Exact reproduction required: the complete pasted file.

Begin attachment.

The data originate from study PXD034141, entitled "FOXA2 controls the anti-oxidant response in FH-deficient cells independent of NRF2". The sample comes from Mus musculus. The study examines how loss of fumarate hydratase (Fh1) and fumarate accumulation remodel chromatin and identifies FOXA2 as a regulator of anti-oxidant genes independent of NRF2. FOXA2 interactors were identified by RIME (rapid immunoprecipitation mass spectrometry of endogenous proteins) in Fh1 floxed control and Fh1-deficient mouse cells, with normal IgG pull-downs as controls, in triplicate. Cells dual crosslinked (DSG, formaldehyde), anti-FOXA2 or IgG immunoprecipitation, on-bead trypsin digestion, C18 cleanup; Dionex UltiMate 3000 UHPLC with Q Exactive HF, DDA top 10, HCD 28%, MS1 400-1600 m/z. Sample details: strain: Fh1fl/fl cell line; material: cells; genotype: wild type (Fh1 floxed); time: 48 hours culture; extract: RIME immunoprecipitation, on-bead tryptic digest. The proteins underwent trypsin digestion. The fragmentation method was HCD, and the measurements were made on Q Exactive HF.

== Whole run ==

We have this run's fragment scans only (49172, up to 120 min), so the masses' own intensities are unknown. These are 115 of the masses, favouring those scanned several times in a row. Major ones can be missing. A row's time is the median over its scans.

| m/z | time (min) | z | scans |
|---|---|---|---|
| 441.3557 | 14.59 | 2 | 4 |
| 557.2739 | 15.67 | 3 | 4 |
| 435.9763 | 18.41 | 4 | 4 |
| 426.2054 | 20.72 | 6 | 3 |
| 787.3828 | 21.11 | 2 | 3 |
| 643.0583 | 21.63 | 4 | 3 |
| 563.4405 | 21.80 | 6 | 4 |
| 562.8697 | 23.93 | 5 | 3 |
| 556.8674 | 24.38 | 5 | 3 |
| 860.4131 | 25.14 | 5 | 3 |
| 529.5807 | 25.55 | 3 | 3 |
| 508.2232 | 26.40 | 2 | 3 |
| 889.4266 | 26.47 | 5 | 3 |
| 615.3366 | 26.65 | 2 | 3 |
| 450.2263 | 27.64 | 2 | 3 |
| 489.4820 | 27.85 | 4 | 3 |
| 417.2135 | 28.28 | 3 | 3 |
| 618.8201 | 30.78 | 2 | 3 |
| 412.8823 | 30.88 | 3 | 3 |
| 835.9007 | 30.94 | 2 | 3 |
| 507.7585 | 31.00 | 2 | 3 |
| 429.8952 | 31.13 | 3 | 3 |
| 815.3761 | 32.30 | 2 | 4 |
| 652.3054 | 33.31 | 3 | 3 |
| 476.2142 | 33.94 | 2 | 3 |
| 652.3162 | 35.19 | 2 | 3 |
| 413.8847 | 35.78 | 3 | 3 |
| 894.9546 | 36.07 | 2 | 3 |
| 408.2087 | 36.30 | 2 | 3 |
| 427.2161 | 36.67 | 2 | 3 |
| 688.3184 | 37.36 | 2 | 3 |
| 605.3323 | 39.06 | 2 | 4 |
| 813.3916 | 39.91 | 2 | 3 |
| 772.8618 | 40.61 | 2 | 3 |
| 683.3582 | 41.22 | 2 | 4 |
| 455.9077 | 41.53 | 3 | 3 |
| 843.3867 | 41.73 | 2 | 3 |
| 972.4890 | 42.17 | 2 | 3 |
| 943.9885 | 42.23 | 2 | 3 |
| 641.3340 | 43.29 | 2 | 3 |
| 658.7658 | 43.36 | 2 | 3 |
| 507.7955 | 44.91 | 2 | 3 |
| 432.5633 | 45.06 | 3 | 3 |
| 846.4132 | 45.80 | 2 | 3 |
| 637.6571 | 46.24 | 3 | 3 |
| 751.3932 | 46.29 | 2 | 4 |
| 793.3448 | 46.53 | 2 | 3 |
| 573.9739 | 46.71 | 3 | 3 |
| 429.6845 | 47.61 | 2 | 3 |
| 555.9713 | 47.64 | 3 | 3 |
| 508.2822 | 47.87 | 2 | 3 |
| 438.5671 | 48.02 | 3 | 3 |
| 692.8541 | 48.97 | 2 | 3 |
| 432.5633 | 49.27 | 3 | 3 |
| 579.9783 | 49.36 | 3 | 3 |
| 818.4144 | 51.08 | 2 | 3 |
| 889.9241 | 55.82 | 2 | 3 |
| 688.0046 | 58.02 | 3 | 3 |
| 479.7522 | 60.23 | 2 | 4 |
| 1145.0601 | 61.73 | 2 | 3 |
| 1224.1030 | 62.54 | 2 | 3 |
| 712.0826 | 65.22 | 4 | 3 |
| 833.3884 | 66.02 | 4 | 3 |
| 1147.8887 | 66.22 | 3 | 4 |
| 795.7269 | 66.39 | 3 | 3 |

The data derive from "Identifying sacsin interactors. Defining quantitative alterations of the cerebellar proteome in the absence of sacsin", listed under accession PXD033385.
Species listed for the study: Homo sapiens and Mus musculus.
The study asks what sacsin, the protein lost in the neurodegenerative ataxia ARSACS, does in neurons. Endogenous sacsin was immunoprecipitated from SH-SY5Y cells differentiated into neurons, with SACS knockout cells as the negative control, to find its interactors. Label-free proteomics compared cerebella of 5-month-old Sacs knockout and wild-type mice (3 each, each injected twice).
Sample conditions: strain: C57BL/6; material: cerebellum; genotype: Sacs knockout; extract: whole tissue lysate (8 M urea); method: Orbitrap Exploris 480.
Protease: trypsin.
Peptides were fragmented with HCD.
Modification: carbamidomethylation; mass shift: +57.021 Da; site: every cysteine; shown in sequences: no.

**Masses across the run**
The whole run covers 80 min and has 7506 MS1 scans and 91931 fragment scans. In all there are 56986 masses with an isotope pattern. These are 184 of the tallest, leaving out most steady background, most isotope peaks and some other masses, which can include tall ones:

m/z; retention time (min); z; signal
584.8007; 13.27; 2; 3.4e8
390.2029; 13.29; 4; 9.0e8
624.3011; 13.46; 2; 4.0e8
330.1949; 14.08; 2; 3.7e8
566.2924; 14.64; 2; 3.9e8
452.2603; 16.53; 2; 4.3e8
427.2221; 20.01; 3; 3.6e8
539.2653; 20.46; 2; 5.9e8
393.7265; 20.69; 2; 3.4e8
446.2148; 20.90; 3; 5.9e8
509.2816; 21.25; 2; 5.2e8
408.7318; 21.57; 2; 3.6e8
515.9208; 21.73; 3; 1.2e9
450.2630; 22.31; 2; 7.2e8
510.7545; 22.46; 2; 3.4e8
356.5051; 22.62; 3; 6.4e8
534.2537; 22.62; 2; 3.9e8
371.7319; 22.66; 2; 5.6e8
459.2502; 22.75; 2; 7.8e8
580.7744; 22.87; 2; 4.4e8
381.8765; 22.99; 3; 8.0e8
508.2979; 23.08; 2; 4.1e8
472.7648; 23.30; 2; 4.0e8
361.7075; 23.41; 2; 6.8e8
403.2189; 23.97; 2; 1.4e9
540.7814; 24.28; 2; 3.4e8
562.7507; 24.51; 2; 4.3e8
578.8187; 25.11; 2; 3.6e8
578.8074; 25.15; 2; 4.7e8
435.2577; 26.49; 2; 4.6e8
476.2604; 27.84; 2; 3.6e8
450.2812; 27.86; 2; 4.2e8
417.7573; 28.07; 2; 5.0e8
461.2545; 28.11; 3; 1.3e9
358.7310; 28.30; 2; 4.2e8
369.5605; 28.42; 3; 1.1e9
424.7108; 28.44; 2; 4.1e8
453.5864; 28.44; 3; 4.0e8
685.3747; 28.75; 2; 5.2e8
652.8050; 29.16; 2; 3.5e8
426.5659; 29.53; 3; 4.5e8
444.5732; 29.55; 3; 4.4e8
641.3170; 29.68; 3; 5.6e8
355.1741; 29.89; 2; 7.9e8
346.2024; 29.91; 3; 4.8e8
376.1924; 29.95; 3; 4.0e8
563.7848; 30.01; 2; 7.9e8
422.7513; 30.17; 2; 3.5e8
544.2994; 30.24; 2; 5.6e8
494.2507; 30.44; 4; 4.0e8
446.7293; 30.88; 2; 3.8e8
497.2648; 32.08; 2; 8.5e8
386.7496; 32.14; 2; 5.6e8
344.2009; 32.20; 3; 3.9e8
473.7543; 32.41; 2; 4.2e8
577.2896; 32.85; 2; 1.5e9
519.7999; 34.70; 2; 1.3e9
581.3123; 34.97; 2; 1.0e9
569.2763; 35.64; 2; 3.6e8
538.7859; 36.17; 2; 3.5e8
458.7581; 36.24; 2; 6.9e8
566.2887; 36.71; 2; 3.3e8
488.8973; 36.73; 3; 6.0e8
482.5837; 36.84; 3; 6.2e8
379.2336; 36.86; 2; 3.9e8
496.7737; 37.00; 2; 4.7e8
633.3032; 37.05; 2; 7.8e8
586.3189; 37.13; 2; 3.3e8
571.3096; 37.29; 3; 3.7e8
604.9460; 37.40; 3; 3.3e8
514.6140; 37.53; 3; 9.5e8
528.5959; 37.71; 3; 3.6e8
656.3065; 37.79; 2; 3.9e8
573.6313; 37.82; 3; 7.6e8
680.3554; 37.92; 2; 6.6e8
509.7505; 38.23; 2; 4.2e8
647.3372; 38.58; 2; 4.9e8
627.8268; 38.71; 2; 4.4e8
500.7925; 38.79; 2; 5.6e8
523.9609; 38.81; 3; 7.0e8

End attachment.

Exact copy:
The data originate from study PXD034141, entitled "FOXA2 controls the anti-oxidant response in FH-deficient cells independent of NRF2". The sample comes from Mus musculus. The study examines how loss of fumarate hydratase (Fh1) and fumarate accumulation remodel chromatin and identifies FOXA2 as a regulator of anti-oxidant genes independent of NRF2. FOXA2 interactors were identified by RIME (rapid immunoprecipitation mass spectrometry of endogenous proteins) in Fh1 floxed control and Fh1-deficient mouse cells, with normal IgG pull-downs as controls, in triplicate. Cells dual crosslinked (DSG, formaldehyde), anti-FOXA2 or IgG immunoprecipitation, on-bead trypsin digestion, C18 cleanup; Dionex UltiMate 3000 UHPLC with Q Exactive HF, DDA top 10, HCD 28%, MS1 400-1600 m/z. Sample details: strain: Fh1fl/fl cell line; material: cells; genotype: wild type (Fh1 floxed); time: 48 hours culture; extract: RIME immunoprecipitation, on-bead tryptic digest. The proteins underwent trypsin digestion. The fragmentation method was HCD, and the measurements were made on Q Exactive HF.

== Whole run ==

We have this run's fragment scans only (49172, up to 120 min), so the masses' own intensities are unknown. These are 115 of the masses, favouring those scanned several times in a row. Major ones can be missing. A row's time is the median over its scans.

| m/z | time (min) | z | scans |
|---|---|---|---|
| 441.3557 | 14.59 | 2 | 4 |
| 557.2739 | 15.67 | 3 | 4 |
| 435.9763 | 18.41 | 4 | 4 |
| 426.2054 | 20.72 | 6 | 3 |
| 787.3828 | 21.11 | 2 | 3 |
| 643.0583 | 21.63 | 4 | 3 |
| 563.4405 | 21.80 | 6 | 4 |
| 562.8697 | 23.93 | 5 | 3 |
| 556.8674 | 24.38 | 5 | 3 |
| 860.4131 | 25.14 | 5 | 3 |
| 529.5807 | 25.55 | 3 | 3 |
| 508.2232 | 26.40 | 2 | 3 |
| 889.4266 | 26.47 | 5 | 3 |
| 615.3366 | 26.65 | 2 | 3 |
| 450.2263 | 27.64 | 2 | 3 |
| 489.4820 | 27.85 | 4 | 3 |
| 417.2135 | 28.28 | 3 | 3 |
| 618.8201 | 30.78 | 2 | 3 |
| 412.8823 | 30.88 | 3 | 3 |
| 835.9007 | 30.94 | 2 | 3 |
| 507.7585 | 31.00 | 2 | 3 |
| 429.8952 | 31.13 | 3 | 3 |
| 815.3761 | 32.30 | 2 | 4 |
| 652.3054 | 33.31 | 3 | 3 |
| 476.2142 | 33.94 | 2 | 3 |
| 652.3162 | 35.19 | 2 | 3 |
| 413.8847 | 35.78 | 3 | 3 |
| 894.9546 | 36.07 | 2 | 3 |
| 408.2087 | 36.30 | 2 | 3 |
| 427.2161 | 36.67 | 2 | 3 |
| 688.3184 | 37.36 | 2 | 3 |
| 605.3323 | 39.06 | 2 | 4 |
| 813.3916 | 39.91 | 2 | 3 |
| 772.8618 | 40.61 | 2 | 3 |
| 683.3582 | 41.22 | 2 | 4 |
| 455.9077 | 41.53 | 3 | 3 |
| 843.3867 | 41.73 | 2 | 3 |
| 972.4890 | 42.17 | 2 | 3 |
| 943.9885 | 42.23 | 2 | 3 |
| 641.3340 | 43.29 | 2 | 3 |
| 658.7658 | 43.36 | 2 | 3 |
| 507.7955 | 44.91 | 2 | 3 |
| 432.5633 | 45.06 | 3 | 3 |
| 846.4132 | 45.80 | 2 | 3 |
| 637.6571 | 46.24 | 3 | 3 |
| 751.3932 | 46.29 | 2 | 4 |
| 793.3448 | 46.53 | 2 | 3 |
| 573.9739 | 46.71 | 3 | 3 |
| 429.6845 | 47.61 | 2 | 3 |
| 555.9713 | 47.64 | 3 | 3 |
| 508.2822 | 47.87 | 2 | 3 |
| 438.5671 | 48.02 | 3 | 3 |
| 692.8541 | 48.97 | 2 | 3 |
| 432.5633 | 49.27 | 3 | 3 |
| 579.9783 | 49.36 | 3 | 3 |
| 818.4144 | 51.08 | 2 | 3 |
| 889.9241 | 55.82 | 2 | 3 |
| 688.0046 | 58.02 | 3 | 3 |
| 479.7522 | 60.23 | 2 | 4 |
| 1145.0601 | 61.73 | 2 | 3 |
| 1224.1030 | 62.54 | 2 | 3 |
| 712.0826 | 65.22 | 4 | 3 |
| 833.3884 | 66.02 | 4 | 3 |
| 1147.8887 | 66.22 | 3 | 4 |
| 795.7269 | 66.39 | 3 | 3 |

The data derive from "Identifying sacsin interactors. Defining quantitative alterations of the cerebellar proteome in the absence of sacsin", listed under accession PXD033385.
Species listed for the study: Homo sapiens and Mus musculus.
The study asks what sacsin, the protein lost in the neurodegenerative ataxia ARSACS, does in neurons. Endogenous sacsin was immunoprecipitated from SH-SY5Y cells differentiated into neurons, with SACS knockout cells as the negative control, to find its interactors. Label-free proteomics compared cerebella of 5-month-old Sacs knockout and wild-type mice (3 each, each injected twice).
Sample conditions: strain: C57BL/6; material: cerebellum; genotype: Sacs knockout; extract: whole tissue lysate (8 M urea); method: Orbitrap Exploris 480.
Protease: trypsin.
Peptides were fragmented with HCD.
Modification: carbamidomethylation; mass shift: +57.021 Da; site: every cysteine; shown in sequences: no.

**Masses across the run**
The whole run covers 80 min and has 7506 MS1 scans and 91931 fragment scans. In all there are 56986 masses with an isotope pattern. These are 184 of the tallest, leaving out most steady background, most isotope peaks and some other masses, which can include tall ones:

m/z; retention time (min); z; signal
584.8007; 13.27; 2; 3.4e8
390.2029; 13.29; 4; 9.0e8
624.3011; 13.46; 2; 4.0e8
330.1949; 14.08; 2; 3.7e8
566.2924; 14.64; 2; 3.9e8
452.2603; 16.53; 2; 4.3e8
427.2221; 20.01; 3; 3.6e8
539.2653; 20.46; 2; 5.9e8
393.7265; 20.69; 2; 3.4e8
446.2148; 20.90; 3; 5.9e8
509.2816; 21.25; 2; 5.2e8
408.7318; 21.57; 2; 3.6e8
515.9208; 21.73; 3; 1.2e9
450.2630; 22.31; 2; 7.2e8
510.7545; 22.46; 2; 3.4e8
356.5051; 22.62; 3; 6.4e8
534.2537; 22.62; 2; 3.9e8
371.7319; 22.66; 2; 5.6e8
459.2502; 22.75; 2; 7.8e8
580.7744; 22.87; 2; 4.4e8
381.8765; 22.99; 3; 8.0e8
508.2979; 23.08; 2; 4.1e8
472.7648; 23.30; 2; 4.0e8
361.7075; 23.41; 2; 6.8e8
403.2189; 23.97; 2; 1.4e9
540.7814; 24.28; 2; 3.4e8
562.7507; 24.51; 2; 4.3e8
578.8187; 25.11; 2; 3.6e8
578.8074; 25.15; 2; 4.7e8
435.2577; 26.49; 2; 4.6e8
476.2604; 27.84; 2; 3.6e8
450.2812; 27.86; 2; 4.2e8
417.7573; 28.07; 2; 5.0e8
461.2545; 28.11; 3; 1.3e9
358.7310; 28.30; 2; 4.2e8
369.5605; 28.42; 3; 1.1e9
424.7108; 28.44; 2; 4.1e8
453.5864; 28.44; 3; 4.0e8
685.3747; 28.75; 2; 5.2e8
652.8050; 29.16; 2; 3.5e8
426.5659; 29.53; 3; 4.5e8
444.5732; 29.55; 3; 4.4e8
641.3170; 29.68; 3; 5.6e8
355.1741; 29.89; 2; 7.9e8
346.2024; 29.91; 3; 4.8e8
376.1924; 29.95; 3; 4.0e8
563.7848; 30.01; 2; 7.9e8
422.7513; 30.17; 2; 3.5e8
544.2994; 30.24; 2; 5.6e8
494.2507; 30.44; 4; 4.0e8
446.7293; 30.88; 2; 3.8e8
497.2648; 32.08; 2; 8.5e8
386.7496; 32.14; 2; 5.6e8
344.2009; 32.20; 3; 3.9e8
473.7543; 32.41; 2; 4.2e8
577.2896; 32.85; 2; 1.5e9
519.7999; 34.70; 2; 1.3e9
581.3123; 34.97; 2; 1.0e9
569.2763; 35.64; 2; 3.6e8
538.7859; 36.17; 2; 3.5e8
458.7581; 36.24; 2; 6.9e8
566.2887; 36.71; 2; 3.3e8
488.8973; 36.73; 3; 6.0e8
482.5837; 36.84; 3; 6.2e8
379.2336; 36.86; 2; 3.9e8
496.7737; 37.00; 2; 4.7e8
633.3032; 37.05; 2; 7.8e8
586.3189; 37.13; 2; 3.3e8
571.3096; 37.29; 3; 3.7e8
604.9460; 37.40; 3; 3.3e8
514.6140; 37.53; 3; 9.5e8
528.5959; 37.71; 3; 3.6e8
656.3065; 37.79; 2; 3.9e8
573.6313; 37.82; 3; 7.6e8
680.3554; 37.92; 2; 6.6e8
509.7505; 38.23; 2; 4.2e8
647.3372; 38.58; 2; 4.9e8
627.8268; 38.71; 2; 4.4e8
500.7925; 38.79; 2; 5.6e8
523.9609; 38.81; 3; 7.0e8